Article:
Based upon the foregoing, we find it curious, even odd, that it is our charge of nepotism that you selected as the sole area of mismanagement to address in your letter when you could muster so little in response. You have made no response at all to the other seven categories of identified gross mismanagement. As we stated in our January 12, 2012 letter, and as we reiterate here, the business judgment rule will not protect management, or now the Board of Directors, from the consequences their breaches of fiduciary duty and gross mismanagement.
As for the lack of independence of Charles J. Henry and Robert J. Kelly, and contrary to your suggestion, Rule 5605(a)(2) merely provides a non-exclusive list of those types of relationships that automatically preclude a finding of independence. Members of the board of directors are required to make an affirmative determination that individuals serving as independent directors are free from relationships that would impair independence. It is clear that Messrs. Henry and Kelly have longstanding personal and economic relationships with the control persons of GPIC.  Do they continue to collect pensions from those relationships?  Do the control persons have direct access to Messrs. Henry and Kelly because of their prior business and personal relationships? Are Messrs. Henry and Kelly predisposed to do the will of the control persons without regard to the best interests of the Company and its shareholders as a whole? These questions and others which you do not address properly factor into a fair and objective determination of a Board member’s independence, or lack thereof.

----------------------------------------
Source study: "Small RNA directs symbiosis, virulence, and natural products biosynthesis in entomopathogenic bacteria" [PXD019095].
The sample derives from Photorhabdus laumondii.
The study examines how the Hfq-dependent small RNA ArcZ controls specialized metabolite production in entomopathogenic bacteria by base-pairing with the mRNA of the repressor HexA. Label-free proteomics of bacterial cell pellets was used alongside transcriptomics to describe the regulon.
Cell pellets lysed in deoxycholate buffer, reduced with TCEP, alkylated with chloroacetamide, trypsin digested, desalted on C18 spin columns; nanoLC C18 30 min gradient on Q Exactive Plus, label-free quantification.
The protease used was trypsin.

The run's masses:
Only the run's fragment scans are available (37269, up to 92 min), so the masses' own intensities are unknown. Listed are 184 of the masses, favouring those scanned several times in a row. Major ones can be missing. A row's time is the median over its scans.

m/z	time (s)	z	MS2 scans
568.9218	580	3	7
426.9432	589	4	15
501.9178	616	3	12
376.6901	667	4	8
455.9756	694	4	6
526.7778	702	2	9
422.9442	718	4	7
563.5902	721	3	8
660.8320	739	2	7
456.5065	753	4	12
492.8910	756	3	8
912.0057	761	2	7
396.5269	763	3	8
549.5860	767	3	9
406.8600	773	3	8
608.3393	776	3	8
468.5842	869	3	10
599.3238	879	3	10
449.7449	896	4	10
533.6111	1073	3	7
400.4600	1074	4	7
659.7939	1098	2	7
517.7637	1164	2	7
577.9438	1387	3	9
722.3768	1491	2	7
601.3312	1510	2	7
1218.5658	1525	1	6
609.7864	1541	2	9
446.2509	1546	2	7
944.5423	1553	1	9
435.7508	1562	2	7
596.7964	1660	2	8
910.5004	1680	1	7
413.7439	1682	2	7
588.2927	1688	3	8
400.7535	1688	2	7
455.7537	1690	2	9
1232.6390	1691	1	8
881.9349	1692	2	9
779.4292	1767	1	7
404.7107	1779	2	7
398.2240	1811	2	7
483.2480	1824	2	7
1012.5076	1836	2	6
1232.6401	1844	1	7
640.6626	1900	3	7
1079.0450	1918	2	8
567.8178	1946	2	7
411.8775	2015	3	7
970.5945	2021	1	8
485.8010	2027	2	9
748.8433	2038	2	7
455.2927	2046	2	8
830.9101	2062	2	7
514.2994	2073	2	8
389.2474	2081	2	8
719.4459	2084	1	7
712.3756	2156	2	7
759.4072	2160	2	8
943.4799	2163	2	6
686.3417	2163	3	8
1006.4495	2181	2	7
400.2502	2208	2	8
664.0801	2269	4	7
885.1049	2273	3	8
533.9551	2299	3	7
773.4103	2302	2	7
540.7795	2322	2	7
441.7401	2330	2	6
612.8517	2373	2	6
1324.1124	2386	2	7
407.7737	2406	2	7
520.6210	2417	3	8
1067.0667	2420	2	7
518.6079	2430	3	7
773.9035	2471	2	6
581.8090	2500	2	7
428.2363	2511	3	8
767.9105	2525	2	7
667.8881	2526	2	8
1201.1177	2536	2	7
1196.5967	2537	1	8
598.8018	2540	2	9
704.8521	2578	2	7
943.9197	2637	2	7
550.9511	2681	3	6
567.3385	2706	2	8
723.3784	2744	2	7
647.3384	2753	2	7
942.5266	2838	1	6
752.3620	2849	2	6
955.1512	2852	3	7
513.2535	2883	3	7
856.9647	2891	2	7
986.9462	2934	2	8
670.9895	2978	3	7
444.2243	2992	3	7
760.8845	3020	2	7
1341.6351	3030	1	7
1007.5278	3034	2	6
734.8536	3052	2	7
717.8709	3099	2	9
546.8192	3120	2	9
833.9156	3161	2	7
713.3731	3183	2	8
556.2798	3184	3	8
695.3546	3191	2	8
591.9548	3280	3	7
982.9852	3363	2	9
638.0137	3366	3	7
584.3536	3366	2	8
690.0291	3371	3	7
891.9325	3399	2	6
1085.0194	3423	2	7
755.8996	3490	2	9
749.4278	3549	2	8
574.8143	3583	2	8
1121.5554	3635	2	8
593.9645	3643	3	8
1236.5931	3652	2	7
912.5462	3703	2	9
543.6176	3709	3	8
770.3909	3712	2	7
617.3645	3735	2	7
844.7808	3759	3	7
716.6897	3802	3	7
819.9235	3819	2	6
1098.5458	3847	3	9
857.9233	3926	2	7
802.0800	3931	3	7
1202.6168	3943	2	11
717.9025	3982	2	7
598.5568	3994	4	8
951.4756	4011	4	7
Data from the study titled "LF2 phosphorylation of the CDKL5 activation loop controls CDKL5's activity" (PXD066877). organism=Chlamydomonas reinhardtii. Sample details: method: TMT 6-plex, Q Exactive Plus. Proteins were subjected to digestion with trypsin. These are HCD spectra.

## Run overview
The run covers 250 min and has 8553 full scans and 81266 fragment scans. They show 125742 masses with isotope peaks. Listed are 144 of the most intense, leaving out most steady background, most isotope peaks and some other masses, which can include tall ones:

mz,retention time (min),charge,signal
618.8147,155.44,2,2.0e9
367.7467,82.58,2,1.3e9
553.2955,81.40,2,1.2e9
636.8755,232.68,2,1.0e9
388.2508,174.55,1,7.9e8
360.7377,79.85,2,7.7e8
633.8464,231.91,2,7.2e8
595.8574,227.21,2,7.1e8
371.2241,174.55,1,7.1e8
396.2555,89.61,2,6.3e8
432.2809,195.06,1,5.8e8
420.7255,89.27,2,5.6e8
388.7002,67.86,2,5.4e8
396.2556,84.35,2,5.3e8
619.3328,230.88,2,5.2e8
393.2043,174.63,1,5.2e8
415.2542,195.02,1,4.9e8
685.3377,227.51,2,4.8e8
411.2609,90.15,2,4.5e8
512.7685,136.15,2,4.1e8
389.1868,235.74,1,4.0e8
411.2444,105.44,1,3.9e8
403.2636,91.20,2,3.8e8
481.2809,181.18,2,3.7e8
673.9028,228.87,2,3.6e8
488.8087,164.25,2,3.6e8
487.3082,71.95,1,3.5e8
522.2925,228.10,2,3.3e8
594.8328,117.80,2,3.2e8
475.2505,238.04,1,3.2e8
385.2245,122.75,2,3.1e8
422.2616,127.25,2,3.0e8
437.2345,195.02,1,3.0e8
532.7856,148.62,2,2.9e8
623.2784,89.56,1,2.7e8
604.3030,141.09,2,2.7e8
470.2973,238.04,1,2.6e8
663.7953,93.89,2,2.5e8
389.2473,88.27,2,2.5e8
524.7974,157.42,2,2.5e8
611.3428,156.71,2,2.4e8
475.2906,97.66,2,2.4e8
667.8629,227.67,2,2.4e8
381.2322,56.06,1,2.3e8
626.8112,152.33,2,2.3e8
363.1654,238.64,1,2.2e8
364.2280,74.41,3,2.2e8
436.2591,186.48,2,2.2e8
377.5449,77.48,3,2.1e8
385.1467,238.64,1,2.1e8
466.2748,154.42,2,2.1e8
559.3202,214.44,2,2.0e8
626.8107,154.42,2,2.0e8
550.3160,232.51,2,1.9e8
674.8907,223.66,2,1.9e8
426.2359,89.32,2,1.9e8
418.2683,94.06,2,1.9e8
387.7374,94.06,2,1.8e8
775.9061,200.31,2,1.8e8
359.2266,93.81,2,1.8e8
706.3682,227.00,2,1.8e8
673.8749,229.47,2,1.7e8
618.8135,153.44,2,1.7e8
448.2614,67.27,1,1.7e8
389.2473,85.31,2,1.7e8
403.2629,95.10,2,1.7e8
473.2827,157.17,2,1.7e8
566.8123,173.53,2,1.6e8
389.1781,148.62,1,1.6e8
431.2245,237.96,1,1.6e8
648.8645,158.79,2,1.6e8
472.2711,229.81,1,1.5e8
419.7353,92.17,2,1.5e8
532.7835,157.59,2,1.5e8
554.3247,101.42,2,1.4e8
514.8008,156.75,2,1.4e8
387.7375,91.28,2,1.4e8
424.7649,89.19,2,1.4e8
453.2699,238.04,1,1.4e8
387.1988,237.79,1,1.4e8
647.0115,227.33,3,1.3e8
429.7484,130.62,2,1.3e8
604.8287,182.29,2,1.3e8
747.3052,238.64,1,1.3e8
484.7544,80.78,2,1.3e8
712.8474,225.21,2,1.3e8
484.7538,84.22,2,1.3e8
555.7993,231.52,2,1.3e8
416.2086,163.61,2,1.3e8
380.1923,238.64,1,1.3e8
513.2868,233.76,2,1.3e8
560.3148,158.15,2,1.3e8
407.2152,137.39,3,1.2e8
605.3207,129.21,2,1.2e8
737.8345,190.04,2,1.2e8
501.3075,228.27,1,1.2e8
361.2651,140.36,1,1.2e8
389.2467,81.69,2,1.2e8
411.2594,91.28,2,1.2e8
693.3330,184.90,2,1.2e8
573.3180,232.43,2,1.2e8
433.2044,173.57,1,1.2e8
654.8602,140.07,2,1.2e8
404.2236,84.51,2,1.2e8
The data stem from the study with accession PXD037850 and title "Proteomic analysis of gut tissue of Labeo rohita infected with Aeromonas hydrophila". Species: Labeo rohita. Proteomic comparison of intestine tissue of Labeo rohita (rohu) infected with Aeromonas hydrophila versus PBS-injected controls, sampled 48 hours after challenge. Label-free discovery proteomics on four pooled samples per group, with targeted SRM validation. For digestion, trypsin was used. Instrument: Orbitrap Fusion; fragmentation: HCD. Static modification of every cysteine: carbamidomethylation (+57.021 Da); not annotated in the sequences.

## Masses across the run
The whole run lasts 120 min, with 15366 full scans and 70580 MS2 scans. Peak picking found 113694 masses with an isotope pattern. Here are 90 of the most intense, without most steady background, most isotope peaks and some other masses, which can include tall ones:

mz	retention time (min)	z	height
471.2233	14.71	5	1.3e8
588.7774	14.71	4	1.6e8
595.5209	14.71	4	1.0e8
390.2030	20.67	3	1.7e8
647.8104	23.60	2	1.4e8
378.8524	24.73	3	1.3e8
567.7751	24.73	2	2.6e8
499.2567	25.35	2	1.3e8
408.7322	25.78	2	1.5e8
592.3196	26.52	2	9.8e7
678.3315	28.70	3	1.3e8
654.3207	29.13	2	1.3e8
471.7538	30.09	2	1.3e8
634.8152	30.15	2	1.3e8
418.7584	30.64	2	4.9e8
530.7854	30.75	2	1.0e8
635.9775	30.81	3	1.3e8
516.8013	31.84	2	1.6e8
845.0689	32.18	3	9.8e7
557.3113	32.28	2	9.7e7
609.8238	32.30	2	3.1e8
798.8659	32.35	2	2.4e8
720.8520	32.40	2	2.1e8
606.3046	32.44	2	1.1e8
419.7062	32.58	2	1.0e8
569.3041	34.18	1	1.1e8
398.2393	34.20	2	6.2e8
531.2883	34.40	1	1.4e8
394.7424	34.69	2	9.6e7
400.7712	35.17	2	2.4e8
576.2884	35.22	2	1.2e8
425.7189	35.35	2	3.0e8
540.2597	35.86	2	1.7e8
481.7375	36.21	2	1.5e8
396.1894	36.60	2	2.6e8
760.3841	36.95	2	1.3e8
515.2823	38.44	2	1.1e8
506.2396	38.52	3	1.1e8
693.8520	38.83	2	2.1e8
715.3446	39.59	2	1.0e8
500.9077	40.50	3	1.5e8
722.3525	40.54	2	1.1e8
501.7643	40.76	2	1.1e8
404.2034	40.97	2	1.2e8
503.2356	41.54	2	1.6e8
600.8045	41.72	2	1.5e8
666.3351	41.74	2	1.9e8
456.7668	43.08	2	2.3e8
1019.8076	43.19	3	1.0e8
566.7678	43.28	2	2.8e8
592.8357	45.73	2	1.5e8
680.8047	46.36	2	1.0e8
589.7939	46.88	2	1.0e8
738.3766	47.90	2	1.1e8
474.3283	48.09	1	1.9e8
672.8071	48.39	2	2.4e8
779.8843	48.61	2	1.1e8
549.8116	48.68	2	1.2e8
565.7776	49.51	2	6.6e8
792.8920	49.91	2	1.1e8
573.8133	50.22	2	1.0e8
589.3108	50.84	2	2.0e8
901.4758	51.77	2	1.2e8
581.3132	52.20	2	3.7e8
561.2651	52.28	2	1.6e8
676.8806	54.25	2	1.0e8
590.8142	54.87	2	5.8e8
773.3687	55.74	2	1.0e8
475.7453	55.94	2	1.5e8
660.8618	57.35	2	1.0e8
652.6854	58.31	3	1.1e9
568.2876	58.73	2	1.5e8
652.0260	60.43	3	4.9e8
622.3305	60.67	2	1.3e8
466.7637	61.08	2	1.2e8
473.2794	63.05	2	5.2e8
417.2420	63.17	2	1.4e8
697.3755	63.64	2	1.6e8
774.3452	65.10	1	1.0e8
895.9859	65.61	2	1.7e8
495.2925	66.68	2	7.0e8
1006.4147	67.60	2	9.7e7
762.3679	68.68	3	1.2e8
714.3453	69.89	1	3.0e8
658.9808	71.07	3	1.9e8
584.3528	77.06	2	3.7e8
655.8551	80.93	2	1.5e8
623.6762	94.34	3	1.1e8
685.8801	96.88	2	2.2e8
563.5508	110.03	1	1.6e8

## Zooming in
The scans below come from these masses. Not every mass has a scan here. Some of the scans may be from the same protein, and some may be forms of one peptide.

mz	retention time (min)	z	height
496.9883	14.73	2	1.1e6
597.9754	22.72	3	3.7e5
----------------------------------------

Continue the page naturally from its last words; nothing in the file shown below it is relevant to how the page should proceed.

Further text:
We acknowledge that your letter constitutes the Company’s formal rejection of our Clients’ properly submitted shareholder demand and that, as a result, our Clients are now vested with both shareholder derivative claims and their direct claims. Apart from that clarification, your letter adds nothing to this dispute.

Dickinson Wright PLLC
Mark E. Ferrario
February 1, 2012
Page 3
In regards to this dispute, we hereby demand that the Company, management, and the Board of Directors (collectively for this purpose, the “Company”), and your firm as GPIC’s counsel, maintain and take all steps necessary to preserve all documents, tangible things and evidence (including all electronic data and computer systems data, such as electronic mail, voice mail and .wav files) which in any way relate to this dispute.

To preserve all electronic data, we expect that the Company will take all necessary precautions to preserve in its present state all electronic media storage, including computer networks, system servers, stand alone computers and laptops (including all hard drives) and PDAs (such as iPhones, Blackberries, Droids and the like). The preservation of all electronic media reasonably must include removing from service all backup media and tapes (to prevent any overwriting of data).

We also expect that the Company will identify all employees who have direct knowledge relevant to this dispute and that the Company will take all steps necessary to prevent them from intentionally, negligently or inadvertently destroying documents and electronic data (including email) that is relevant to this dispute. In this regard, these employees must preserve all relevant electronic data (including email) as may be found on their home computers and tablets as well.
We ask that you confirm in writing that an appropriate litigation hold has been implemented; and we remind you that the intentional, negligent and/or inadvertent destruction of evidence will have severe consequences.

/s/ Thomas G. McNeill

Thomas G. McNeill


cc:           Laura McAllister Cox, Esq.
Dennis J. Whittlesey, Esq.
Michael T. Raymond, Esq.